With Emma Dewhirst (Liverpool University), Jack organised a two-day workshop at Newcastle University on 4-5 October 2019: Rebellion, Revolution and Resistance in the Twentieth Century: Political Violence, Social Movements and Class. View a report on this event here.


  • BA (First Class Honours), History, University of Durham, 2015
  • MA by Thesis, History, University of Durham, 2016
  • PhD, Newcastle University, 2019


Book review: ‘The Troubles in Northern Ireland and theories of social movements’, Irish Political Studies, 33 (2018), pp. 160-163

‘Writing the “Troubles”: Purpose and practice’
Writing the Troubles, 8 July 2019

‘The rapid rise and fall of the Abbey Shamrocks: The story of a community Gaelic football team, from foundation to folding’
Ireland’s Own: The September Annual, No. 5727 (20 September 2019)

‘Foodbank histories: Recording experiences of food poverty, work and community at the Newcastle West End Foodbank’ (first-authored, with Alison Atkinson-Phillips, Silvie Fisch, and Graham Smith), Public History Review (in press)


Research Activities

  • The Labour left and Irish republicanism, 1976-1992
    Workers’ Educational Association, Durham (19 March 2017)
  • Post-truth politics
    St John’s College Senior Common Room, University of Durham (24 March 2017)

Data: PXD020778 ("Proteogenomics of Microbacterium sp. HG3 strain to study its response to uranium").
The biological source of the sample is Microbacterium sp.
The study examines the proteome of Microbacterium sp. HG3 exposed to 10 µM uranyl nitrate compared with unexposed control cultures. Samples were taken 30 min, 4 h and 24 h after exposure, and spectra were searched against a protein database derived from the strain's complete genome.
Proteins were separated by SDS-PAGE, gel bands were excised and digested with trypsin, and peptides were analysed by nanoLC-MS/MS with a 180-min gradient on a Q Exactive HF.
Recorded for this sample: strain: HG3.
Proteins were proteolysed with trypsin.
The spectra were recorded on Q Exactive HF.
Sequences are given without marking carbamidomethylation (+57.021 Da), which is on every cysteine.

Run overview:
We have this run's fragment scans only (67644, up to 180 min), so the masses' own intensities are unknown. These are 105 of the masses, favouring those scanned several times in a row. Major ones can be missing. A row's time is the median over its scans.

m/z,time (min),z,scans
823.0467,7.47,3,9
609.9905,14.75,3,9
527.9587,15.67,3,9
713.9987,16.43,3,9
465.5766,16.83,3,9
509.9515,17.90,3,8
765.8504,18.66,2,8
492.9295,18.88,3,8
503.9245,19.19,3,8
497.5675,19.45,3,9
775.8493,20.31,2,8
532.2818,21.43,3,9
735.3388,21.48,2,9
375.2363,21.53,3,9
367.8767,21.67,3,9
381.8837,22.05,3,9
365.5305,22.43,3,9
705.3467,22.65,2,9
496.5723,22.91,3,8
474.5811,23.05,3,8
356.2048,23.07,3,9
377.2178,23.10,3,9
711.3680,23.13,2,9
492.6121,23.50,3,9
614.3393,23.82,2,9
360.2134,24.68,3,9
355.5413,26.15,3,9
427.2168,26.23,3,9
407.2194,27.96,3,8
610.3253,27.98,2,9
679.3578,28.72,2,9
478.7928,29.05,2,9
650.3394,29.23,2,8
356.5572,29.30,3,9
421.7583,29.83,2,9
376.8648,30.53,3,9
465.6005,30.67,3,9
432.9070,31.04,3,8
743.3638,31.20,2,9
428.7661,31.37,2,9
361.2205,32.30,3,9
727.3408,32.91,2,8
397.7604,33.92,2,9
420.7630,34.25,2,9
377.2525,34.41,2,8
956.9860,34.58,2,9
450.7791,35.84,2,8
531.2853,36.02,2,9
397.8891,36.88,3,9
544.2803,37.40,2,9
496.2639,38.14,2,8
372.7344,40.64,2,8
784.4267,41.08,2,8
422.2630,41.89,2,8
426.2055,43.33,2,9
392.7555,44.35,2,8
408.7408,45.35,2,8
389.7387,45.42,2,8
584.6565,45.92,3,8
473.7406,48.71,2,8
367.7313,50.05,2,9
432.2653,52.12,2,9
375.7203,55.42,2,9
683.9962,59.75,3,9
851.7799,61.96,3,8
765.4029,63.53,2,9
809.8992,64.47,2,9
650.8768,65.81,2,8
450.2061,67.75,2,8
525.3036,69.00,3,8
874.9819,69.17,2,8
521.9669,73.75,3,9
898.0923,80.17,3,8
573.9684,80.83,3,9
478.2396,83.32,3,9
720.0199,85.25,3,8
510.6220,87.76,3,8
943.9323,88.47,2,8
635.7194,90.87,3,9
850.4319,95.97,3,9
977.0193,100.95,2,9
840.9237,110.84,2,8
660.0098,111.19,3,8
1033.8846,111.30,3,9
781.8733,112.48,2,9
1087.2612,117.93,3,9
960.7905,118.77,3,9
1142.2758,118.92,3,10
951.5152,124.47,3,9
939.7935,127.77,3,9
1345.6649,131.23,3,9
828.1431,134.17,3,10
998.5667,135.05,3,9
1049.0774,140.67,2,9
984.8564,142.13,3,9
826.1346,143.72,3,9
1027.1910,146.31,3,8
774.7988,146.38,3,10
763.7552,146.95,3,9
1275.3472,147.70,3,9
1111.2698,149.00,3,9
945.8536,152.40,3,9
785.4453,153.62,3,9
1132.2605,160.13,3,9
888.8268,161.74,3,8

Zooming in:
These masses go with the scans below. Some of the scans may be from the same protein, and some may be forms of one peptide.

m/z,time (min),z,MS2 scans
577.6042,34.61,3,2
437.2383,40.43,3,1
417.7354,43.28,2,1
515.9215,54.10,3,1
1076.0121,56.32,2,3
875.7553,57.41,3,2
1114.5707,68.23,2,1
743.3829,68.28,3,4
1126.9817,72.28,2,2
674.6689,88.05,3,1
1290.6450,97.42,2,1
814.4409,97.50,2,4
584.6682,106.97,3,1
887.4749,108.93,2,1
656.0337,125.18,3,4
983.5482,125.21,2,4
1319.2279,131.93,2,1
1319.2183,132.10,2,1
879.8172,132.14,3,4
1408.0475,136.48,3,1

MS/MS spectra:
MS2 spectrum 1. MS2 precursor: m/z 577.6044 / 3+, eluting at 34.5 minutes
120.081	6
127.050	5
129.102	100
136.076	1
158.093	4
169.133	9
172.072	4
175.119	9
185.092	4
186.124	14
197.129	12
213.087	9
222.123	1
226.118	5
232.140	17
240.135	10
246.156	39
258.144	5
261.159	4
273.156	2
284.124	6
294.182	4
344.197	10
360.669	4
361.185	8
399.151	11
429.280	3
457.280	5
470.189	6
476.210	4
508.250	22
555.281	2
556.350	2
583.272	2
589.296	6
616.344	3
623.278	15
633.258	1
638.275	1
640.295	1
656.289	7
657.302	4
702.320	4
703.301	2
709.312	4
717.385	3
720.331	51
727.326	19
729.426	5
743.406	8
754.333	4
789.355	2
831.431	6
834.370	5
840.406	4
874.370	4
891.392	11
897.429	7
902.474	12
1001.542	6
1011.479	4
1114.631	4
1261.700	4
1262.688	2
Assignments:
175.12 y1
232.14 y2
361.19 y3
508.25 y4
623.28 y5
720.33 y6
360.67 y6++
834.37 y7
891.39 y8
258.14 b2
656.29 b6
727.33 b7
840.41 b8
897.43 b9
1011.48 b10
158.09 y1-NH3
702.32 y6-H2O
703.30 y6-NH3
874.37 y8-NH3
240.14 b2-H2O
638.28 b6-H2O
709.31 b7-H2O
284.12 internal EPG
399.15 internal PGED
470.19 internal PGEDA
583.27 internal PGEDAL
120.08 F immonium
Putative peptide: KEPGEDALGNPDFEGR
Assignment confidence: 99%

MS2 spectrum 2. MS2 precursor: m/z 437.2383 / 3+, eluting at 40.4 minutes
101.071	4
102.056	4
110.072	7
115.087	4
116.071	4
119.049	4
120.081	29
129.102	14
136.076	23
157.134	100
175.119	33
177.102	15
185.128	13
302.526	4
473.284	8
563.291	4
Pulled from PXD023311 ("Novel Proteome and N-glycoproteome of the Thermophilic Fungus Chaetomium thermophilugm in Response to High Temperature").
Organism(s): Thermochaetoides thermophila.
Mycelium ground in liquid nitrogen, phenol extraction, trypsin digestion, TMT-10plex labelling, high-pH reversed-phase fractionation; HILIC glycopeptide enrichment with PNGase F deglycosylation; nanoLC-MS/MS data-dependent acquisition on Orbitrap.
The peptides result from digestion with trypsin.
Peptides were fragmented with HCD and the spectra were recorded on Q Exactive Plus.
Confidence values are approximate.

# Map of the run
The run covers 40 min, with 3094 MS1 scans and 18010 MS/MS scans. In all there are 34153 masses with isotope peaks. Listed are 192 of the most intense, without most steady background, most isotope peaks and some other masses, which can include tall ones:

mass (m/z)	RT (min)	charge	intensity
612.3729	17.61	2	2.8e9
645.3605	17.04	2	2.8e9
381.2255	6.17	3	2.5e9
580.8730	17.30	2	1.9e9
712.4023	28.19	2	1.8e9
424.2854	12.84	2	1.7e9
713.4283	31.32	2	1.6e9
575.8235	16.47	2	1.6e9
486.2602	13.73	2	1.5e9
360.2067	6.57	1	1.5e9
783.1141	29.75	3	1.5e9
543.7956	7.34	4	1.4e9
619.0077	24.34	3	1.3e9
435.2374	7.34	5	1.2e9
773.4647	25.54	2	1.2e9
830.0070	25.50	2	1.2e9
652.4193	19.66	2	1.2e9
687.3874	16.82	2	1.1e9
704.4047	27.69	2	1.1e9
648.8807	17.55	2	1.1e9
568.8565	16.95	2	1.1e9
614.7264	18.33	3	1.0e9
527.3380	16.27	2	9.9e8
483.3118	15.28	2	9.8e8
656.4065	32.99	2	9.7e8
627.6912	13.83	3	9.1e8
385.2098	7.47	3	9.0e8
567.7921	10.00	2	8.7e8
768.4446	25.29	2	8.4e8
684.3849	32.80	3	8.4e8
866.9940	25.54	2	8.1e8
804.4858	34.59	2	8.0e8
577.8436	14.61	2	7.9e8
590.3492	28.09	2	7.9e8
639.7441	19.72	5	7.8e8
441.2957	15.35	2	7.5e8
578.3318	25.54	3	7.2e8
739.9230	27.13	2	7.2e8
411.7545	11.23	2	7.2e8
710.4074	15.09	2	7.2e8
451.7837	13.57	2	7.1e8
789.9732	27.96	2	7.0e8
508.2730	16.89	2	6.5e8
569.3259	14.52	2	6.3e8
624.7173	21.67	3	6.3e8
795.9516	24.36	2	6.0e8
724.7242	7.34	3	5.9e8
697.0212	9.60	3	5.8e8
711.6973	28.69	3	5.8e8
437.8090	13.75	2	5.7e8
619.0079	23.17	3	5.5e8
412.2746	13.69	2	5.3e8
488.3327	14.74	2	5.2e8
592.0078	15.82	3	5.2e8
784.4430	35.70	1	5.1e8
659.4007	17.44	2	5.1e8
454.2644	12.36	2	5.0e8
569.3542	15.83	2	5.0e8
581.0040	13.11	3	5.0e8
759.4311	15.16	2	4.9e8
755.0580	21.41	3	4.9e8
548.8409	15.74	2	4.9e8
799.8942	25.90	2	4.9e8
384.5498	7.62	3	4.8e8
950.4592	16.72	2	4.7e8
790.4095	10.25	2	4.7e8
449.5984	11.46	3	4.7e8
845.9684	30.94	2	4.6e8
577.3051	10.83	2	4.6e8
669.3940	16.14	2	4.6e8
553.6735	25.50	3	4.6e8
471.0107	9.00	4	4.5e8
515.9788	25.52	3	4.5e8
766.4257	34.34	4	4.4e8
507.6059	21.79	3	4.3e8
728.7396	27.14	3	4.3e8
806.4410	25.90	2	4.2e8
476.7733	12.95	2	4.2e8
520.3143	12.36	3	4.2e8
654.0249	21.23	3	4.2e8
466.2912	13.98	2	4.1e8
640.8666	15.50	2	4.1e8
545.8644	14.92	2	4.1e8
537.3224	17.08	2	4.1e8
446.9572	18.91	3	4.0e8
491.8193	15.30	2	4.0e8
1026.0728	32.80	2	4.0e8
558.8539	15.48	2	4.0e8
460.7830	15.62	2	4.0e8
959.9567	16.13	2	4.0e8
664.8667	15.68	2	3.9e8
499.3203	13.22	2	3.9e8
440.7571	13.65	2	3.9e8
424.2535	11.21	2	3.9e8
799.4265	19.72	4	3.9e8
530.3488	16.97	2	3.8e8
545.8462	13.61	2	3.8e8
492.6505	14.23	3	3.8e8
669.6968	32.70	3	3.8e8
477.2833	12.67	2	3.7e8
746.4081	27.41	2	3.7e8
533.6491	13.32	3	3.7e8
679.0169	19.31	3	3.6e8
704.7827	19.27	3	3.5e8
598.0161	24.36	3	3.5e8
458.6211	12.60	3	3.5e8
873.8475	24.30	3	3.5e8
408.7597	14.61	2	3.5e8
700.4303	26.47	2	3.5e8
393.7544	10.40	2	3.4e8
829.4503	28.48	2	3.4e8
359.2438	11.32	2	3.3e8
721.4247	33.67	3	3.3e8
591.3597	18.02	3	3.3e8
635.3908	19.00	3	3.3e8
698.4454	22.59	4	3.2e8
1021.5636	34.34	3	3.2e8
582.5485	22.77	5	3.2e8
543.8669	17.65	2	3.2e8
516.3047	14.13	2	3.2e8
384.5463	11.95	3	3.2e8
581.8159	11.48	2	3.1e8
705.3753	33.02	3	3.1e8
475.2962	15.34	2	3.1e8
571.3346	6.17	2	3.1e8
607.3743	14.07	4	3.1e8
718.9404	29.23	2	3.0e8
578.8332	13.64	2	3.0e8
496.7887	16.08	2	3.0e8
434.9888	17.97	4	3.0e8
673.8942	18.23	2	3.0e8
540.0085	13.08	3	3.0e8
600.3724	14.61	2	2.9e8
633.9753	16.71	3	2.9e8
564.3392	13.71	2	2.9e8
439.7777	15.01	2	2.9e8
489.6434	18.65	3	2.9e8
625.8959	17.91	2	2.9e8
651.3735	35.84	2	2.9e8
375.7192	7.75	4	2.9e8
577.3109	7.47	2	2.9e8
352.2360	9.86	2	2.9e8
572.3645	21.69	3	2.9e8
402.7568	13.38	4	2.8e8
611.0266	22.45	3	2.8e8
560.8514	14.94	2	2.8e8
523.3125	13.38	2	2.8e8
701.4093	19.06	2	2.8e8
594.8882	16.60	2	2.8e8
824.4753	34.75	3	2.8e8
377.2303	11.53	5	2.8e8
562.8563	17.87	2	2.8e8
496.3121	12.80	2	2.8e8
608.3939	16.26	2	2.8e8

• “A lie can travel half way around the world while the world is putting on its shoes”: How new is ‘fake news’?
    Port Talk, Goodenough College, London (23 April 2018)
  • Reading for revolution: Irish republican prisoners, 1970-1998
    Tyneside Irish Centre, Newcastle (28 February 2019)

Research Activities (Cont.)

  • Brexit and the Irish border
    Explore Lifelong Learning, Newcastle (21 March 2019)
  • Celebrating centenaries? What do we remember – and why?
    Explore Lifelong Learning, Newcastle (16 May 2019)
  • Britain’s first migrant strike: Labour militancy and racial politics at Courtaulds, Preston, 1965
    UCLan History Seminar (6 November 2019)
  • The “Good Old IRA”: Collective memory of Ireland’s revolutionary decade during the Northern Ireland conflict, 1969-1989
    Tyneside Irish Centre, Newcastle (21 November 2019)